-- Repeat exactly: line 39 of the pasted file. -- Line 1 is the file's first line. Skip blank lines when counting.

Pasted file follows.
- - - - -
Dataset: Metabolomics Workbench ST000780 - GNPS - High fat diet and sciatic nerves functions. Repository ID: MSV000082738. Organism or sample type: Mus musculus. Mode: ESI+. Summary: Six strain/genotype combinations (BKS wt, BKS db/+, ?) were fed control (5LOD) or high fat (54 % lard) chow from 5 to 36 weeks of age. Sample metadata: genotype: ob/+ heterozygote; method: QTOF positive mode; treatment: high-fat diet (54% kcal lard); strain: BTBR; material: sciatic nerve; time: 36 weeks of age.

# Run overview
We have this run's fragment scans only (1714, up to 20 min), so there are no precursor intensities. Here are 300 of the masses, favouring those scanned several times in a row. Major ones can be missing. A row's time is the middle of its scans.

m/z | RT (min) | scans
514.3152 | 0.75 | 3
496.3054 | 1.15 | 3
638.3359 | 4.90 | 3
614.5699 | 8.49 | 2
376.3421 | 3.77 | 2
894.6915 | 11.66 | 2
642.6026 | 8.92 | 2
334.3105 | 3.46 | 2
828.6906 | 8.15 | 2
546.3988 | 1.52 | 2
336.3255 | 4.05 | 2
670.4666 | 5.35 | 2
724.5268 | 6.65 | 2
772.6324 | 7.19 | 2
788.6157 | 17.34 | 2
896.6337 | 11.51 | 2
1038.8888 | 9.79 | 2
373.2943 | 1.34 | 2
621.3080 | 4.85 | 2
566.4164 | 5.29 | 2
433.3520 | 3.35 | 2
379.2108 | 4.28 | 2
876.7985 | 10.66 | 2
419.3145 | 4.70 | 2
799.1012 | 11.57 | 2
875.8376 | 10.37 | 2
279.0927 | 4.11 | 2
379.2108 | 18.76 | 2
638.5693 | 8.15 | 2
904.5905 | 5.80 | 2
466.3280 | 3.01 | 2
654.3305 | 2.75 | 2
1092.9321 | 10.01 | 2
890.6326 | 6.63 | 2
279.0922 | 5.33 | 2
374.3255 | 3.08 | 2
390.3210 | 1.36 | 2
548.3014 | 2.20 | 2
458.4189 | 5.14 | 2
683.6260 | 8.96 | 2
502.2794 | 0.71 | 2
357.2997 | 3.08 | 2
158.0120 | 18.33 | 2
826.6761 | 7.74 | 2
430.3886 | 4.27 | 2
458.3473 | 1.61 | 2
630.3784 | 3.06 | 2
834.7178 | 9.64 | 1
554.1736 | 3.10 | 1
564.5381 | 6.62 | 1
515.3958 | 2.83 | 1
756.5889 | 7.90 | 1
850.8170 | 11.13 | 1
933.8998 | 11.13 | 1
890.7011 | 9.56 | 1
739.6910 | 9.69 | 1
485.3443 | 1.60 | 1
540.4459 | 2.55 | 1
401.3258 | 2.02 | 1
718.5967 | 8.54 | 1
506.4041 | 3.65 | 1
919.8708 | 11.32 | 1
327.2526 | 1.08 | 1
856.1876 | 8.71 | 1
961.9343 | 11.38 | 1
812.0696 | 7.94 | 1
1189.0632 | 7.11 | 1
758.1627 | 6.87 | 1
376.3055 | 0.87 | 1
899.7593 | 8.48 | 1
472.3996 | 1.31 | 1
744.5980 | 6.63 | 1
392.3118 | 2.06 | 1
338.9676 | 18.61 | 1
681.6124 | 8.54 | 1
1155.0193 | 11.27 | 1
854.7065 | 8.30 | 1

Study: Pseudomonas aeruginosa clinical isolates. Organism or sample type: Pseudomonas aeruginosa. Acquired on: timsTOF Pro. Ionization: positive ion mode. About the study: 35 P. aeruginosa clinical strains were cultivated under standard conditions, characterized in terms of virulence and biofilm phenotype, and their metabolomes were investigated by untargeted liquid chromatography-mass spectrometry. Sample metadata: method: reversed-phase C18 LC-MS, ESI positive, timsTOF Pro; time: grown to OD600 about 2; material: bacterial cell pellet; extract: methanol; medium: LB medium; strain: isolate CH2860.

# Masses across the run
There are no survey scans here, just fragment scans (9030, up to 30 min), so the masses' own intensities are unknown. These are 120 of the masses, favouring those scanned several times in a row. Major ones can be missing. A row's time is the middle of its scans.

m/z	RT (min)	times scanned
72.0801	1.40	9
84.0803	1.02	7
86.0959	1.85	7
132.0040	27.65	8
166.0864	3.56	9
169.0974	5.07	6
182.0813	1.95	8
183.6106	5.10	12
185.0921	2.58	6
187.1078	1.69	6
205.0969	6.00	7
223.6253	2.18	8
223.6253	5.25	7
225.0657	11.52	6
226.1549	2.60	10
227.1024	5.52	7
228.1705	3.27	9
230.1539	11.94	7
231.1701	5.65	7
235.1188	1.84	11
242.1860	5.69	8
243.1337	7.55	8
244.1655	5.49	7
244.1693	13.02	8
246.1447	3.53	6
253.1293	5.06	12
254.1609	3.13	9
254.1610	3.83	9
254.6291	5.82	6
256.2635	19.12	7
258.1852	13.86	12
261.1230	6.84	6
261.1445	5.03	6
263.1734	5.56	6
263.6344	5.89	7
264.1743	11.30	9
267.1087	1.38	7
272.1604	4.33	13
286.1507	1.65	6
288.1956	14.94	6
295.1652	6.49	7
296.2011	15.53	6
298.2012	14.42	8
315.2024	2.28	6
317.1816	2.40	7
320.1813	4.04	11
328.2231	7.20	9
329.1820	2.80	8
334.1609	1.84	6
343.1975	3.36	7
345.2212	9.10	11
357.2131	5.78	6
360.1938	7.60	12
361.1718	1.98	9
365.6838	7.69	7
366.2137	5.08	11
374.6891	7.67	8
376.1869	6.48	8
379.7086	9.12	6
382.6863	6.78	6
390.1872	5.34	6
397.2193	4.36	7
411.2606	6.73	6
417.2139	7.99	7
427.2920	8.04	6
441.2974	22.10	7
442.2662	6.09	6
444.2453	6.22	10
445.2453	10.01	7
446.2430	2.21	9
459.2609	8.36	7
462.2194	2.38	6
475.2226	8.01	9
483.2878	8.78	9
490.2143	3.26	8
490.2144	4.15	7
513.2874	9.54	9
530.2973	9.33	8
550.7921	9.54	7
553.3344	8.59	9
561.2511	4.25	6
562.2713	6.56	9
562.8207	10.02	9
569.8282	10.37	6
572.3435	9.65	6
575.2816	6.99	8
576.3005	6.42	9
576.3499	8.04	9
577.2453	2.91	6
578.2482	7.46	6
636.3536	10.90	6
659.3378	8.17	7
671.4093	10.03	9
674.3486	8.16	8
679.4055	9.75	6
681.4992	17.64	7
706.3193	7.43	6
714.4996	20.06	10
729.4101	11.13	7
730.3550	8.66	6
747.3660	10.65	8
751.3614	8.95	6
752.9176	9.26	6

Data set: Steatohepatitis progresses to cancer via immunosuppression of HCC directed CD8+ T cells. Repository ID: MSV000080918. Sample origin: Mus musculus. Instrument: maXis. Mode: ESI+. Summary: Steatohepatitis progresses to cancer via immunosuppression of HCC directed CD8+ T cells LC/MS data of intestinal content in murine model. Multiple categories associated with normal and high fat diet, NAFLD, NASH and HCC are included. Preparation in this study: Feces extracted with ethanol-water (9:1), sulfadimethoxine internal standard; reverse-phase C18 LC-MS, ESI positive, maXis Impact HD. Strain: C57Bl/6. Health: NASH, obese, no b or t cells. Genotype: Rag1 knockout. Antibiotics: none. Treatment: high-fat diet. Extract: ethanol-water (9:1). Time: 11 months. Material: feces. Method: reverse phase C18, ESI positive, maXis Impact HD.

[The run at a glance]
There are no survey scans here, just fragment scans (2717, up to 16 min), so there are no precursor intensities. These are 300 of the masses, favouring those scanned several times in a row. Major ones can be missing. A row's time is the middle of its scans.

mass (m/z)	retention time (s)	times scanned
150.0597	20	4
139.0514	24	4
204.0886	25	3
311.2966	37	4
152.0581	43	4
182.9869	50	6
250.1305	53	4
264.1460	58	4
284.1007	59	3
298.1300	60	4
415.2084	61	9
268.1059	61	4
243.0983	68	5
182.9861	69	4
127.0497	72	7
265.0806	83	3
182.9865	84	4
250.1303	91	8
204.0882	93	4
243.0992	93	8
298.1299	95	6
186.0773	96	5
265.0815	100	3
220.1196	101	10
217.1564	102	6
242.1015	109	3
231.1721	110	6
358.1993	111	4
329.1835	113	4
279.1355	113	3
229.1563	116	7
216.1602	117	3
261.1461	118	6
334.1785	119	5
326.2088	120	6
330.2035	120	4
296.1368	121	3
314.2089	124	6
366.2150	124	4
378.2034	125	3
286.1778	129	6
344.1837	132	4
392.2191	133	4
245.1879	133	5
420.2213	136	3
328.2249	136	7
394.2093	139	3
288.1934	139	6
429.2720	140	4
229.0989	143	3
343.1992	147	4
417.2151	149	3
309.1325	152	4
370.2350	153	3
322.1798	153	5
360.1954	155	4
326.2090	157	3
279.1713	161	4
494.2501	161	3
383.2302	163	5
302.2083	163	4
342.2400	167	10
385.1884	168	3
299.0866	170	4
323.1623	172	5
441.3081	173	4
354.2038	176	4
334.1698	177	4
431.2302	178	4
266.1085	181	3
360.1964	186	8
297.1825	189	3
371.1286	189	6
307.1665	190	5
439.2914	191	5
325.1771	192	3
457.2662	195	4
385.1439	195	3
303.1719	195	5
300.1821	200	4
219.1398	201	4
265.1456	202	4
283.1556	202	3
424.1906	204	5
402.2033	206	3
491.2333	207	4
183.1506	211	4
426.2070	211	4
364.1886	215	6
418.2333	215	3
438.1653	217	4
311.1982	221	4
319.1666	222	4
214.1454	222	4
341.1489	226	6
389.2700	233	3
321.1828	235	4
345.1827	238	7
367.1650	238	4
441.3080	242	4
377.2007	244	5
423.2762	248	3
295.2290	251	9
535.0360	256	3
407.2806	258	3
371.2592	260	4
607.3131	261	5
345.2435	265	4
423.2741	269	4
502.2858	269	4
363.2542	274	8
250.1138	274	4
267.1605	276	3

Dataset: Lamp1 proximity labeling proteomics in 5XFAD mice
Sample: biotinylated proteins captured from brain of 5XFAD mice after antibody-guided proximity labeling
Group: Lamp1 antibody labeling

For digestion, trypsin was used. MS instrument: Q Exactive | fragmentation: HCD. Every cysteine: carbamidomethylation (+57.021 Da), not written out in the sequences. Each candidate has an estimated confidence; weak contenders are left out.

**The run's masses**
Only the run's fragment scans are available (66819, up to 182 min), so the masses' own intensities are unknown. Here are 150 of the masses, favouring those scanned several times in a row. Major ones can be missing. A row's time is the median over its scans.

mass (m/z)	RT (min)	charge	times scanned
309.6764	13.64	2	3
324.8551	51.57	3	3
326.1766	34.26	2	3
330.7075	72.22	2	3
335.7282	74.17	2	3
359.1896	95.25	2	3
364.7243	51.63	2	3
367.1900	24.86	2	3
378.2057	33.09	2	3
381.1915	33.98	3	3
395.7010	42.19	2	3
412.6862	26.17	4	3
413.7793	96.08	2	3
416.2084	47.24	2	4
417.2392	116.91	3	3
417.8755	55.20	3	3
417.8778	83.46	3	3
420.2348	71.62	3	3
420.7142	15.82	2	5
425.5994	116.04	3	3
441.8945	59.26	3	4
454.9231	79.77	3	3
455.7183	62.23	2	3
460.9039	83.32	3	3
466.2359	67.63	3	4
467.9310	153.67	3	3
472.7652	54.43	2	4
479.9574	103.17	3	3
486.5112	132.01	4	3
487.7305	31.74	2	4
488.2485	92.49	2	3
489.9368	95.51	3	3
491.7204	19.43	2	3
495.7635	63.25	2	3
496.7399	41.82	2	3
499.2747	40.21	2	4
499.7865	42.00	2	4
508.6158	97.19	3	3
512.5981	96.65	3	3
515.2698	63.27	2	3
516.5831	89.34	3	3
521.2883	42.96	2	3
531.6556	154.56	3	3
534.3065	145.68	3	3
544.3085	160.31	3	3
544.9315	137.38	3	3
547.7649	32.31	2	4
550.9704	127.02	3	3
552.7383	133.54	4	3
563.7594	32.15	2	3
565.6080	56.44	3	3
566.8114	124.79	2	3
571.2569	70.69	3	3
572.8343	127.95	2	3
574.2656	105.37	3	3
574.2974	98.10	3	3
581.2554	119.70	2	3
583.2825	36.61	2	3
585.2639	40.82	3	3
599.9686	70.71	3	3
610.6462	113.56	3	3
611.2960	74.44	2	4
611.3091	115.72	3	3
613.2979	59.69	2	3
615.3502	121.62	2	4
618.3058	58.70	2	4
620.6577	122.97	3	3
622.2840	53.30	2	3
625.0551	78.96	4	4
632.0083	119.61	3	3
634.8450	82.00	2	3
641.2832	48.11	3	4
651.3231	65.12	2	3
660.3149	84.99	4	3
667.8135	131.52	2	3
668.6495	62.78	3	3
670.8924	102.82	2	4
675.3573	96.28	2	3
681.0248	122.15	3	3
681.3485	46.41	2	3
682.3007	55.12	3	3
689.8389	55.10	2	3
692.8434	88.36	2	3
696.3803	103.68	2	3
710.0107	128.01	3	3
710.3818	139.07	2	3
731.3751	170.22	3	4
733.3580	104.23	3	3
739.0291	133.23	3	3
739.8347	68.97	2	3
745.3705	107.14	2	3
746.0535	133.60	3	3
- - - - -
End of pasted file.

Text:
279.0922 | 5.33 | 2